marksburg castle

The Untouched Miracle – Marksburg Castle

The ever so dramatic, romantic, and untouched castle situated in Braubach is known as Marksburg Castle or more often, the Marksburg. It is significant within history not only because of its long lying history but also because of the fact that it is the only castle on the Middle Rhine that has lived and told the story without destruction becoming it. It steeps over the town of Braubach and sits ever so powerfully on the solemn banks of the River Rhine.

Because it has escaped such treacherous destruction in its life, it is sometimes referred to as the untouched miracle castle, and it is no struggle to see why. Obviously, its history is entwined into that given name, but it is also the most perfectly eloquent name possible for the wonderful castle. It seems as if Marksburg Castle is the greatest example of an impenetrable castle and in its best times, it withstood far more than other castles ever had to. Let’s dive into this twisting tale and explore the untouched miracle castle, also known as Marksburg Castle.

Marksburg Castle
Marksburg Castle. Source: Wikimedia Commons

Marksburg Castle

The history of Marksburg Castle

In this article, we will be taking a winding and intriguing journey through the ever so beautiful and miracle-like Marksburg Castle which sits upon an interesting 80- year long history. This 11th-century middle-aged fortress was never used as a royal residence; however, its construction was for a specific purpose which was to protect the little town of Braubach. While this castle does have a great history and a wonderful miracle story, its history hasn’t been quite as turbulent as its neighbouring castles, some of which were destroyed.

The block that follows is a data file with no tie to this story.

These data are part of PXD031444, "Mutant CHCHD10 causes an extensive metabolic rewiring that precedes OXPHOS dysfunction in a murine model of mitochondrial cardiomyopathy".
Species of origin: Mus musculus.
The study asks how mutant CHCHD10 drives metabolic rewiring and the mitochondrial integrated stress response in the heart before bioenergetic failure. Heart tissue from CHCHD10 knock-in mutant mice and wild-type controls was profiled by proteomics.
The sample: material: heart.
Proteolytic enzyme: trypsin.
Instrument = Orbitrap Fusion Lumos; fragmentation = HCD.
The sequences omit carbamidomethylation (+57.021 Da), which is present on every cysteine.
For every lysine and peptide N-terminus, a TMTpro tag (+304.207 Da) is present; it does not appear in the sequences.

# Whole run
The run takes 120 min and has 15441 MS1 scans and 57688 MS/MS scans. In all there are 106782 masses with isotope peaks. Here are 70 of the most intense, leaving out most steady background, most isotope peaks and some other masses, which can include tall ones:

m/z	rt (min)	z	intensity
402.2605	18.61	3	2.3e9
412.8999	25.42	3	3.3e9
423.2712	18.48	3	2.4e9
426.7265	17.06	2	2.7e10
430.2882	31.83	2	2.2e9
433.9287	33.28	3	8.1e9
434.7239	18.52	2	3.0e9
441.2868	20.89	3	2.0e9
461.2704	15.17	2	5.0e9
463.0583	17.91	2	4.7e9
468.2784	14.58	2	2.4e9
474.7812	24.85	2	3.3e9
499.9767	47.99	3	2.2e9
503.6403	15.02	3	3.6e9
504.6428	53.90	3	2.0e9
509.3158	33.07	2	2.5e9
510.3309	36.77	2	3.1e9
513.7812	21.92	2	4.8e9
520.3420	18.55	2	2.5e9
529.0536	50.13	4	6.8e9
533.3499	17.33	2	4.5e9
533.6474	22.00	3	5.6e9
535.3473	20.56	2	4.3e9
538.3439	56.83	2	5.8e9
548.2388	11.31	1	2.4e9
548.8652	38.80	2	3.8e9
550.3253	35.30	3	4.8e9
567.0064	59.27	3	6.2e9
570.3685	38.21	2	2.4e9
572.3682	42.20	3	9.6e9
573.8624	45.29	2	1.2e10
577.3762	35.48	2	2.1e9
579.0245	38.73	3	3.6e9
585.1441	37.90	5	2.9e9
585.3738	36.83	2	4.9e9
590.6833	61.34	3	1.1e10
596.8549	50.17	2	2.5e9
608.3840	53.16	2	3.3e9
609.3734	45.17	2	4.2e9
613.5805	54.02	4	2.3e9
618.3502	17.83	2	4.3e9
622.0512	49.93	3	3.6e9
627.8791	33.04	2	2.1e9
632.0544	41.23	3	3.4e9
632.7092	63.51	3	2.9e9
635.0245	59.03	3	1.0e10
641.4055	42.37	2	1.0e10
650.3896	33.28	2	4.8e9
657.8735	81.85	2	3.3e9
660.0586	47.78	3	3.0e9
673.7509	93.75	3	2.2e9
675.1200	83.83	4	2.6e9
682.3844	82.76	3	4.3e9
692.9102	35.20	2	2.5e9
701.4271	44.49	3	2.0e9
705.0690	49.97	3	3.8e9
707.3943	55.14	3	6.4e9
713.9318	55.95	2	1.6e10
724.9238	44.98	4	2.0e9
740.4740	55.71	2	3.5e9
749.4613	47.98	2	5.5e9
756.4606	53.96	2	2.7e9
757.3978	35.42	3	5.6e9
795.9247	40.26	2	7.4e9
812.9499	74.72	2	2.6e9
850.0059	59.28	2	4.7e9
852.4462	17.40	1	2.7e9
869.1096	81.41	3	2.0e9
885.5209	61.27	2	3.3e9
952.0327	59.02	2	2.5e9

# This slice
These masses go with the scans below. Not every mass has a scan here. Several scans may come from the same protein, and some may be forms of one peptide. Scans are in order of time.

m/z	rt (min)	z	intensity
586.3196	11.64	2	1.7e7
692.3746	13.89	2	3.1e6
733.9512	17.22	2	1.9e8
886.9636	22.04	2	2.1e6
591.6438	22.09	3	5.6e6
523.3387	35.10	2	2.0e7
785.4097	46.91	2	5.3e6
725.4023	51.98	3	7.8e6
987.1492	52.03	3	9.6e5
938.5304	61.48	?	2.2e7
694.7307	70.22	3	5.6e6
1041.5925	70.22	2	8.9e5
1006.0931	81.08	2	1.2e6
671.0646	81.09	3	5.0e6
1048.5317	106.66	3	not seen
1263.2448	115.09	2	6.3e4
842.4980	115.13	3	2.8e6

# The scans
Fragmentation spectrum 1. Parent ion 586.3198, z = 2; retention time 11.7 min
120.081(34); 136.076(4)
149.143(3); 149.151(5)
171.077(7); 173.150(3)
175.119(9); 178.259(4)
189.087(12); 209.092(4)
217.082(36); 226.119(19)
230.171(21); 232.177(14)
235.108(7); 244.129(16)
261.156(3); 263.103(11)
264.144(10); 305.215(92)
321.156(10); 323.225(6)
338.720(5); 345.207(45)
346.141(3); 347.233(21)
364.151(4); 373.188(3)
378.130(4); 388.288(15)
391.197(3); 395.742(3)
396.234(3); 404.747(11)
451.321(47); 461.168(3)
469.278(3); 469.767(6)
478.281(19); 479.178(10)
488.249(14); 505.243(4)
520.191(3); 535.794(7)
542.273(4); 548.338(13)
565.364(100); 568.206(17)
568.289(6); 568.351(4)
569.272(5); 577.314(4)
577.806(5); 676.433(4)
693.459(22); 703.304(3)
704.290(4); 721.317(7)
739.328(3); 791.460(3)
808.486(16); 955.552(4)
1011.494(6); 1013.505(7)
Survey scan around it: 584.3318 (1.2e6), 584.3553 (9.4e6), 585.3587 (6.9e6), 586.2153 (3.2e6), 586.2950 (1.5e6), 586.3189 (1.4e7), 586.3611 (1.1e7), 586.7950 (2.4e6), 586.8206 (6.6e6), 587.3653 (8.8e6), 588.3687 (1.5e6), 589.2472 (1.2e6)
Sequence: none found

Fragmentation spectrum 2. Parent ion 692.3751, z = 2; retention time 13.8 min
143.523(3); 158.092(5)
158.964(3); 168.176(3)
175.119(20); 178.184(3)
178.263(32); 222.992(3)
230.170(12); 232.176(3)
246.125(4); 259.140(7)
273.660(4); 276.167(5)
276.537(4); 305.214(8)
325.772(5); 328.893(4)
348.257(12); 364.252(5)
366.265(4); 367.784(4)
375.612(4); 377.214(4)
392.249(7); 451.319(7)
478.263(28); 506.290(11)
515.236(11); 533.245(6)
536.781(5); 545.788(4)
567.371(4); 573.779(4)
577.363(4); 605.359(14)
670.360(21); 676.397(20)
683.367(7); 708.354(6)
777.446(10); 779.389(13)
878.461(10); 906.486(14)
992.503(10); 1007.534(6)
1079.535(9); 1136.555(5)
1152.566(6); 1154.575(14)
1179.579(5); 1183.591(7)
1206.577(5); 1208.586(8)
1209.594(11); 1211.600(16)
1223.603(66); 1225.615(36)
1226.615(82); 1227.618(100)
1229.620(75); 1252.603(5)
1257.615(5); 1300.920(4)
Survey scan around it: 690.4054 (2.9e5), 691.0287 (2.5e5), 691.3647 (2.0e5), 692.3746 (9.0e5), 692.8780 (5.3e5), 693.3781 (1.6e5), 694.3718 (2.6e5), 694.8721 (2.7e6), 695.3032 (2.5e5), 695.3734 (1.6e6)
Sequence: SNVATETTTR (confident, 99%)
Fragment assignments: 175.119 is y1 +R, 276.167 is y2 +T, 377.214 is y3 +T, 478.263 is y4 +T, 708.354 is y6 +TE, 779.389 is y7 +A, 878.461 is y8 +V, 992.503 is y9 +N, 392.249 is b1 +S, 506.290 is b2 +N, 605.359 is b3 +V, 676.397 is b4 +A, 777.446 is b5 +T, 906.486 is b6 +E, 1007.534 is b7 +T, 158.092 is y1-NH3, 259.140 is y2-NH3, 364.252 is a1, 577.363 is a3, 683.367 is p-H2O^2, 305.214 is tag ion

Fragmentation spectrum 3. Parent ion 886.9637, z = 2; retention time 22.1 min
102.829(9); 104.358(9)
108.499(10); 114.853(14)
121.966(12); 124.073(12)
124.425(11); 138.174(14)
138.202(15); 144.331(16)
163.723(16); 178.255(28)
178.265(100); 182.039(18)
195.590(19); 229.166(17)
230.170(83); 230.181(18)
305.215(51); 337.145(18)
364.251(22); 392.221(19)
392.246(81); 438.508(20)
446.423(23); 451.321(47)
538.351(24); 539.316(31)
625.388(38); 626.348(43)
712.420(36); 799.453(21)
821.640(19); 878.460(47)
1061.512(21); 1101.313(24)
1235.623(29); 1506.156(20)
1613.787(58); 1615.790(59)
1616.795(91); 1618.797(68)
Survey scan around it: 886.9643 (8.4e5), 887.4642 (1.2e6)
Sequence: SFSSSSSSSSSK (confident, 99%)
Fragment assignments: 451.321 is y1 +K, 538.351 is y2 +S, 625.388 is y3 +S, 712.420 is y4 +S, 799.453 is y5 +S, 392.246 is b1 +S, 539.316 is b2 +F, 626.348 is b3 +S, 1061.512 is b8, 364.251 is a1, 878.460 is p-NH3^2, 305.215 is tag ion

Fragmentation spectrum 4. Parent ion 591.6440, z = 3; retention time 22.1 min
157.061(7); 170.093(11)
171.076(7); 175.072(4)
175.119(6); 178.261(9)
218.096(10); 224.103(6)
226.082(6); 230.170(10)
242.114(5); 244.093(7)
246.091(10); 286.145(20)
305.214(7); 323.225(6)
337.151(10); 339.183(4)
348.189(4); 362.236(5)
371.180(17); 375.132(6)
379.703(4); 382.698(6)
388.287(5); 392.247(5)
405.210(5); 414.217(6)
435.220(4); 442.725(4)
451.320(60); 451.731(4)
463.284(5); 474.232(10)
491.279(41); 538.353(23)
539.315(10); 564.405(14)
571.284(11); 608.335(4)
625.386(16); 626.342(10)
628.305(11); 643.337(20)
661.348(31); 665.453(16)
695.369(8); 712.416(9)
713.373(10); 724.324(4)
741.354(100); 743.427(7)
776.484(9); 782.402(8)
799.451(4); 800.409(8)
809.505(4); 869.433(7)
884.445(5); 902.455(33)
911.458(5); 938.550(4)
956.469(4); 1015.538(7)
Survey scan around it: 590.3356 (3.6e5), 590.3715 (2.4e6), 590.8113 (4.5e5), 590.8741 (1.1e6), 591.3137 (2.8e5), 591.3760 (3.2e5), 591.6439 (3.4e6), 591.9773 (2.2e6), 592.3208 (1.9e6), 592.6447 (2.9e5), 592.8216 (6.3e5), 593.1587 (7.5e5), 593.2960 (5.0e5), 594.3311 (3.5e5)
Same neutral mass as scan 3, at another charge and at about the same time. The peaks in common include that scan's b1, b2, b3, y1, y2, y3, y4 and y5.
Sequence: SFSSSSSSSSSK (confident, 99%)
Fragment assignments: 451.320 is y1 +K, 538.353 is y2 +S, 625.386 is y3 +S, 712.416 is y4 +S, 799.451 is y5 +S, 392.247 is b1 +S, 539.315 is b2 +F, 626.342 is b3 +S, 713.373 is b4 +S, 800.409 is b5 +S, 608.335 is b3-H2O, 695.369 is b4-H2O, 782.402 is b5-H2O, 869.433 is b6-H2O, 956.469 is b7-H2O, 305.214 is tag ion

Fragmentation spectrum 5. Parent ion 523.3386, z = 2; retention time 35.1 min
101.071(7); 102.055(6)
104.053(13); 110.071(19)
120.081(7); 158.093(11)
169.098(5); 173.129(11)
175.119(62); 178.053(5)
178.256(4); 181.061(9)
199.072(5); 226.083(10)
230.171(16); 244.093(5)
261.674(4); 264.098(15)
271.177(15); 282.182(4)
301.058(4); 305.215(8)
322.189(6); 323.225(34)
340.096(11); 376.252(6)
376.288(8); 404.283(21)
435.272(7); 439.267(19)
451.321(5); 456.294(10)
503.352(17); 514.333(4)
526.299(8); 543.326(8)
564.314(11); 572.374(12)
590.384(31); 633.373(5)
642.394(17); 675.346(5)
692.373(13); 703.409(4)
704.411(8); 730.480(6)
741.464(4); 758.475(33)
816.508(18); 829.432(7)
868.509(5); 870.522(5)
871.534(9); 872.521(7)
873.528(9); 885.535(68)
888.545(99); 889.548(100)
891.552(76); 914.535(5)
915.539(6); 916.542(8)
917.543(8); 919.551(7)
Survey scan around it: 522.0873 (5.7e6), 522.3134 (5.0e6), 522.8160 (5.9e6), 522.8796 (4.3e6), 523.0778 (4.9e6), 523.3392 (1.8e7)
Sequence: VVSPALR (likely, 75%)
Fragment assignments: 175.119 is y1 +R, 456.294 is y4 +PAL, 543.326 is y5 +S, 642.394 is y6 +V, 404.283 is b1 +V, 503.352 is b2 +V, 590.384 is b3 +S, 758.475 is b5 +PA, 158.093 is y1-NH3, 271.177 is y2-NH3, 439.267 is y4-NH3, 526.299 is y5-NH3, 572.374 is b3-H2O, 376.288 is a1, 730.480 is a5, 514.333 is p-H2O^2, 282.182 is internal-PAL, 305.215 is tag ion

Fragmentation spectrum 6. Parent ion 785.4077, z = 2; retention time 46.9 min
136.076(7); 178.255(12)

The rich history settled within the walls is one of extreme valour and strength, so stick around as we take a deep look into the untouched miracle also known as Marksburg Castle.

The early history

Marksburg Castle at night
Marksburg Castle at night. Source: Wikimedia Commons

Marksburg Castle is said to be one of only two castles out of the 40 built that remained untouched throughout all of its years and is also the only known one that never fell into despair. In 1100, the middle ages, the spot where Marksburg Castle would soon stand, a stone keep was built by the Eppstein family. Then, later on in 1117, that stone keep was expanded into what would later be known as the stunning Marksburg Castle.

The castle was built with the town’s protection and safety in mind, so it was never used for royal accommodation, more so as just a form of protection for the lovely town of Braubach. Funnily enough, there are a range of names for Marksburg Castle, one being its original name which was Burg Braubach. It is quite extraordinary that after 800 years, the castle is standing just as powerful as it used to and despite all the turbulence in the world, it remains strong.

House of Eppstein

House of Eppstein was one of the wealthiest and most powerful families of the period. Though they may have done many undesirable things in their time to become so powerful, they are the people who need to be commended for the amazing architectural sight which is Marksburg Castle. The Eppsteins were a very well-regarded family and their power was certainly no lie with a large number of family members becoming archbishops in Mainz and Trier.

In 1135, the Archbishop of Mainz, also a member of the House of Eppstein, was given half of the town of Braubach and the castle by a Count of Gruningen. The castle was a great form of income as it generated a wealthy amount of revenue from the collection of taxes from people travelling on the River Rhine. That is why it was considered such a substantial key possession.

The coat of arms of the Lords of Eppstein
The coat of arms of the Lords of Eppstein. Source: Wikimedia Commons